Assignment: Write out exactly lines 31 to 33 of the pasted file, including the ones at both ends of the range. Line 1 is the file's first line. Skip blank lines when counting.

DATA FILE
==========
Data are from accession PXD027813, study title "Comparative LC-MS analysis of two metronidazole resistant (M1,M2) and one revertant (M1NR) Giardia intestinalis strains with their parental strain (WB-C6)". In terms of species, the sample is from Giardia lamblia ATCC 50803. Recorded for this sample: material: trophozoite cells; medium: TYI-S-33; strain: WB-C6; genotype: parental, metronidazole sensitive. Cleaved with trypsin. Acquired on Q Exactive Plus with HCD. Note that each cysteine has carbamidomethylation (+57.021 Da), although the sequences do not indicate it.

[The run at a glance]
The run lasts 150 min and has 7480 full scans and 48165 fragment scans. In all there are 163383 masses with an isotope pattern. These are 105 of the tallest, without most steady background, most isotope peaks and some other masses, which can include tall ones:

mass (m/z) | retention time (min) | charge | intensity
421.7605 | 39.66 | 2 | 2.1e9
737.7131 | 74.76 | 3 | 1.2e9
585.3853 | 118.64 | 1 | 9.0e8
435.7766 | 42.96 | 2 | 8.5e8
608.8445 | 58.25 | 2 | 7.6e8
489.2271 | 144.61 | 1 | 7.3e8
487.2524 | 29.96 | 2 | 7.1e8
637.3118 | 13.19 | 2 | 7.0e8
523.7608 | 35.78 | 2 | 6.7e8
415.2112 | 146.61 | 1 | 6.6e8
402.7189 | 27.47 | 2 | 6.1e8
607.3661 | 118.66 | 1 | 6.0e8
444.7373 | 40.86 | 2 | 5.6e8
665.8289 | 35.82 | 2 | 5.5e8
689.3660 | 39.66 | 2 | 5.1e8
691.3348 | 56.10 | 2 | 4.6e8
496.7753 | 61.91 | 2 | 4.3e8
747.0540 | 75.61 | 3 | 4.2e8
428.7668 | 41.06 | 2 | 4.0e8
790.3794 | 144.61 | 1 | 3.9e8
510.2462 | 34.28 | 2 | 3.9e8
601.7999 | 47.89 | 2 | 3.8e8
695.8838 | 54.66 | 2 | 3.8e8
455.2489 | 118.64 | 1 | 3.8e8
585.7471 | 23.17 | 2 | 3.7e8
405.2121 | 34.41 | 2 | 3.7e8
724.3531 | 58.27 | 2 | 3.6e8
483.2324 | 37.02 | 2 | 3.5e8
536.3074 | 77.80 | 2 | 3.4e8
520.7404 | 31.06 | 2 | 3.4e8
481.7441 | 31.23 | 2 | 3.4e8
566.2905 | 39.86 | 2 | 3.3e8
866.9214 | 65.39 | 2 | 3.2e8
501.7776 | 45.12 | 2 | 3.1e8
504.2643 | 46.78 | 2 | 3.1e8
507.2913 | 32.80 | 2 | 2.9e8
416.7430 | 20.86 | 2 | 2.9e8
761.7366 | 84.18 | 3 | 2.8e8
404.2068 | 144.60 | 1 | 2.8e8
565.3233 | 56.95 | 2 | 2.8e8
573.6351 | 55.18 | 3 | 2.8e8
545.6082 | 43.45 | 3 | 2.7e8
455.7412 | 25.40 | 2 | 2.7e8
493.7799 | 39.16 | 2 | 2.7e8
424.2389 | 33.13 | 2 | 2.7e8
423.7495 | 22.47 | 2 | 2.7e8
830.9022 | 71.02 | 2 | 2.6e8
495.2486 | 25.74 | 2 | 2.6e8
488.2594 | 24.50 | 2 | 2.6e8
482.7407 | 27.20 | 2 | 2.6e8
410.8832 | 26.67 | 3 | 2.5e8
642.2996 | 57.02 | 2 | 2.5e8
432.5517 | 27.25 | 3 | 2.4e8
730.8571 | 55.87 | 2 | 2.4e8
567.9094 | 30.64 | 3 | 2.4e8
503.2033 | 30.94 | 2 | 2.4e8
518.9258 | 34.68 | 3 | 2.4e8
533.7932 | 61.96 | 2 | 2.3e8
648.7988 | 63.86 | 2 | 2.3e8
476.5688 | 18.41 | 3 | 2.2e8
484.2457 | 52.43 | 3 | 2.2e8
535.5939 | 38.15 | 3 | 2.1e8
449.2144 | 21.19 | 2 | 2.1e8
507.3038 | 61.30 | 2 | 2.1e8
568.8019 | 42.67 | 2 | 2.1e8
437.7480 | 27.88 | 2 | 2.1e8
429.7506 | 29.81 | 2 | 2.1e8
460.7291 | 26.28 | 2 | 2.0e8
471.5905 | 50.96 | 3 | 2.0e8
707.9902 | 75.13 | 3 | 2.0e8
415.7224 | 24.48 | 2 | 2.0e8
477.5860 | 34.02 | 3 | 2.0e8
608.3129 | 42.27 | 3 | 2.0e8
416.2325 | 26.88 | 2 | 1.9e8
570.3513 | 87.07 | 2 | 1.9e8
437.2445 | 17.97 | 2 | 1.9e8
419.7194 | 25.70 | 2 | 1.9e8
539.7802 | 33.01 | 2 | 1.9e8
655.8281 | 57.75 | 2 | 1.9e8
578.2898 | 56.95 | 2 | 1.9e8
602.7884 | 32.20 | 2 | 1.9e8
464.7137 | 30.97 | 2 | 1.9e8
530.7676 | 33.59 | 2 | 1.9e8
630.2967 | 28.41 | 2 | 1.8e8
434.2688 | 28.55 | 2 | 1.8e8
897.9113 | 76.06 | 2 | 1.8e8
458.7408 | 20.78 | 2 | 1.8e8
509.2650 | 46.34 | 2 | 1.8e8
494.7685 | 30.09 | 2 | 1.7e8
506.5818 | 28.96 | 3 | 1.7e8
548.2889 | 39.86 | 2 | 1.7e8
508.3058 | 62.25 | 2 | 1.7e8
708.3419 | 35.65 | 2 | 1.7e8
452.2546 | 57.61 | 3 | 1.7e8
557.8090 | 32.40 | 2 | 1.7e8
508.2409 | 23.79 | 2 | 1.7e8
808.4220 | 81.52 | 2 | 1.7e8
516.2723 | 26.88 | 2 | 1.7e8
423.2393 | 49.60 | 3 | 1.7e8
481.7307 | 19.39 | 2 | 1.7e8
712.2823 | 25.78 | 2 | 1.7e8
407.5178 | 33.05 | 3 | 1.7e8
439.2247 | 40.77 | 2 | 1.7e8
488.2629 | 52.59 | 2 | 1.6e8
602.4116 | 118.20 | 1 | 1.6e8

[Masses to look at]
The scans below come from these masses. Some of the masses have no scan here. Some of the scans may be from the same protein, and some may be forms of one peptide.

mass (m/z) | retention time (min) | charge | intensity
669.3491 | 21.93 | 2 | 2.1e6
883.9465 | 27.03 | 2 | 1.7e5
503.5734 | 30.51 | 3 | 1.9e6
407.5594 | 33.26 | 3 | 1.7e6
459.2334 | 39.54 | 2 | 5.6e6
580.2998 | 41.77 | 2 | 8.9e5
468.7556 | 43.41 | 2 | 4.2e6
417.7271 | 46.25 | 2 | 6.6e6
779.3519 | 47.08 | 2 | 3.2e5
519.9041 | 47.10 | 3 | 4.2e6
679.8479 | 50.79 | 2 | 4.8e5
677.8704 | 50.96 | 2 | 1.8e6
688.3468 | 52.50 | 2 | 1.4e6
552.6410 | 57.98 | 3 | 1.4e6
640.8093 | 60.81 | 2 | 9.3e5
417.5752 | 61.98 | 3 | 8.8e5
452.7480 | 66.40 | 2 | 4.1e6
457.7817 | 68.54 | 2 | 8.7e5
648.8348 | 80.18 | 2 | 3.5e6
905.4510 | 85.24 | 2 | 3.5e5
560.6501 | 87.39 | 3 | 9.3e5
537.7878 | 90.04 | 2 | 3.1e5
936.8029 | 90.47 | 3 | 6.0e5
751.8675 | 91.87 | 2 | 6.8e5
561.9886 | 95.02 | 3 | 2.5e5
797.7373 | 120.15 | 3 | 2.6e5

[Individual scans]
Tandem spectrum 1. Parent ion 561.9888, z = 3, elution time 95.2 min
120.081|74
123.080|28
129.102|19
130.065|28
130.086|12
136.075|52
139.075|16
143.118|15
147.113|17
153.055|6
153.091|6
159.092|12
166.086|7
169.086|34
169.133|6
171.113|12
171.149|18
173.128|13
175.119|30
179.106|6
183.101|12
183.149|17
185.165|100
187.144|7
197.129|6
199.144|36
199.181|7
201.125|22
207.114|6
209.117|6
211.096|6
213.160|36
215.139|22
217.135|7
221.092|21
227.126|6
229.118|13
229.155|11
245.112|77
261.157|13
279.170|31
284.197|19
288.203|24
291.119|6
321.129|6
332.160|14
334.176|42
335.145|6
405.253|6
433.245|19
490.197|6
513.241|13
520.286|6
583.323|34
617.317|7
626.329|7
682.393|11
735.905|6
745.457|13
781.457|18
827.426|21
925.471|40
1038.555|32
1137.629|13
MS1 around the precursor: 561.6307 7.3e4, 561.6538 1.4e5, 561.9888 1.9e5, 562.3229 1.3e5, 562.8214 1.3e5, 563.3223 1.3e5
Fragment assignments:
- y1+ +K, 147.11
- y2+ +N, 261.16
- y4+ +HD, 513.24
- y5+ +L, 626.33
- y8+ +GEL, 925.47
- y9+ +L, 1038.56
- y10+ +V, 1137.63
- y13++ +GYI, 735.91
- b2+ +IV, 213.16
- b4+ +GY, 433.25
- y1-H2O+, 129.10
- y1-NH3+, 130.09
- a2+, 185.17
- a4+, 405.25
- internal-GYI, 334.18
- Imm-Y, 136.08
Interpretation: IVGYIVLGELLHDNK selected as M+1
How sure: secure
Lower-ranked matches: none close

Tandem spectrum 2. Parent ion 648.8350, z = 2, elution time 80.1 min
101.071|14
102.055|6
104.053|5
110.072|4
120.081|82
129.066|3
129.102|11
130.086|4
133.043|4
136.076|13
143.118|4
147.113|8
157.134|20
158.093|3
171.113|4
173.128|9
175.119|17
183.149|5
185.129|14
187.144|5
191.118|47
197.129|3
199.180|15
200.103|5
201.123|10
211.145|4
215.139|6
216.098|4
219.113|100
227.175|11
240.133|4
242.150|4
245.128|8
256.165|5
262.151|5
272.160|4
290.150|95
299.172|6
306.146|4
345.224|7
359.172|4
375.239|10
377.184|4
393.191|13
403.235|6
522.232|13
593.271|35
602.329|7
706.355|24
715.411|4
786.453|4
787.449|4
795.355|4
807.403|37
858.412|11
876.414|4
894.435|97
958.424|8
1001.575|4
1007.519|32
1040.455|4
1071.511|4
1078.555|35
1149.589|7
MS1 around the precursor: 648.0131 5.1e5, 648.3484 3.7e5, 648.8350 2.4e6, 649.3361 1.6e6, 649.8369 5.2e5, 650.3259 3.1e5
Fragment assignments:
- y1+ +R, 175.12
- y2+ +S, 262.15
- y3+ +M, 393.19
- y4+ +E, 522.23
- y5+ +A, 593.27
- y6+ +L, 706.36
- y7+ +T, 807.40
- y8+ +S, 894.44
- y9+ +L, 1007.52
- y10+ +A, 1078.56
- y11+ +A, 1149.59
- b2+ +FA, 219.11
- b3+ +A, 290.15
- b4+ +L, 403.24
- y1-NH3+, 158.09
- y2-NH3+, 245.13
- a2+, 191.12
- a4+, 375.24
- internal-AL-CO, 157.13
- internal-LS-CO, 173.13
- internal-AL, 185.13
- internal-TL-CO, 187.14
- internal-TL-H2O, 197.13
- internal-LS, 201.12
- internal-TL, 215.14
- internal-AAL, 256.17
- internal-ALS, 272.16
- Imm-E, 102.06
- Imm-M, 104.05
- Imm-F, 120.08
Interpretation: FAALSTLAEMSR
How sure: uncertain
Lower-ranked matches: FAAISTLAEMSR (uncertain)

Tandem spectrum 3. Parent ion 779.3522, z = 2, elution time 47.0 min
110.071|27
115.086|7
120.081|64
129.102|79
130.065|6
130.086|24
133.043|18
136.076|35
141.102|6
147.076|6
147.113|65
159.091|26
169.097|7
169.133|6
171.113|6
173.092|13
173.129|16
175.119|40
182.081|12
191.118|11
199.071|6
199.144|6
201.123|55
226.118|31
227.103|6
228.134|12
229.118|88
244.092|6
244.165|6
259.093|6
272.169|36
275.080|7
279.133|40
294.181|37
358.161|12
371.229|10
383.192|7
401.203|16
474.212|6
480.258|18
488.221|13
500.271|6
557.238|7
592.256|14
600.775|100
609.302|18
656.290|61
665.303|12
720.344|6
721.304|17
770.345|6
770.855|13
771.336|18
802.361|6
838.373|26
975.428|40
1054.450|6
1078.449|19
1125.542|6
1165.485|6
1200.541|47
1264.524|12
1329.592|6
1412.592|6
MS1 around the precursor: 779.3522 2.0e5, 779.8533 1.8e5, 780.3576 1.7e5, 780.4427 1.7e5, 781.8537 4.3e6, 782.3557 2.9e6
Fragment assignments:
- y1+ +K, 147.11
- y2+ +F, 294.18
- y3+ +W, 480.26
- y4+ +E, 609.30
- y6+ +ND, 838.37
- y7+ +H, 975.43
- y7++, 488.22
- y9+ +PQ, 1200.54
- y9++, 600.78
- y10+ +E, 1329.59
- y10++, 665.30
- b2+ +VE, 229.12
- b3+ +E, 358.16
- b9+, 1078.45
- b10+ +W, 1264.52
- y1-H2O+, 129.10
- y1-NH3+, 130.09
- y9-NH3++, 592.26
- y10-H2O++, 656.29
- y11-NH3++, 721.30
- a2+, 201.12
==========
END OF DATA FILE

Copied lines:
724.3531 | 58.27 | 2 | 3.6e8
483.2324 | 37.02 | 2 | 3.5e8
536.3074 | 77.80 | 2 | 3.4e8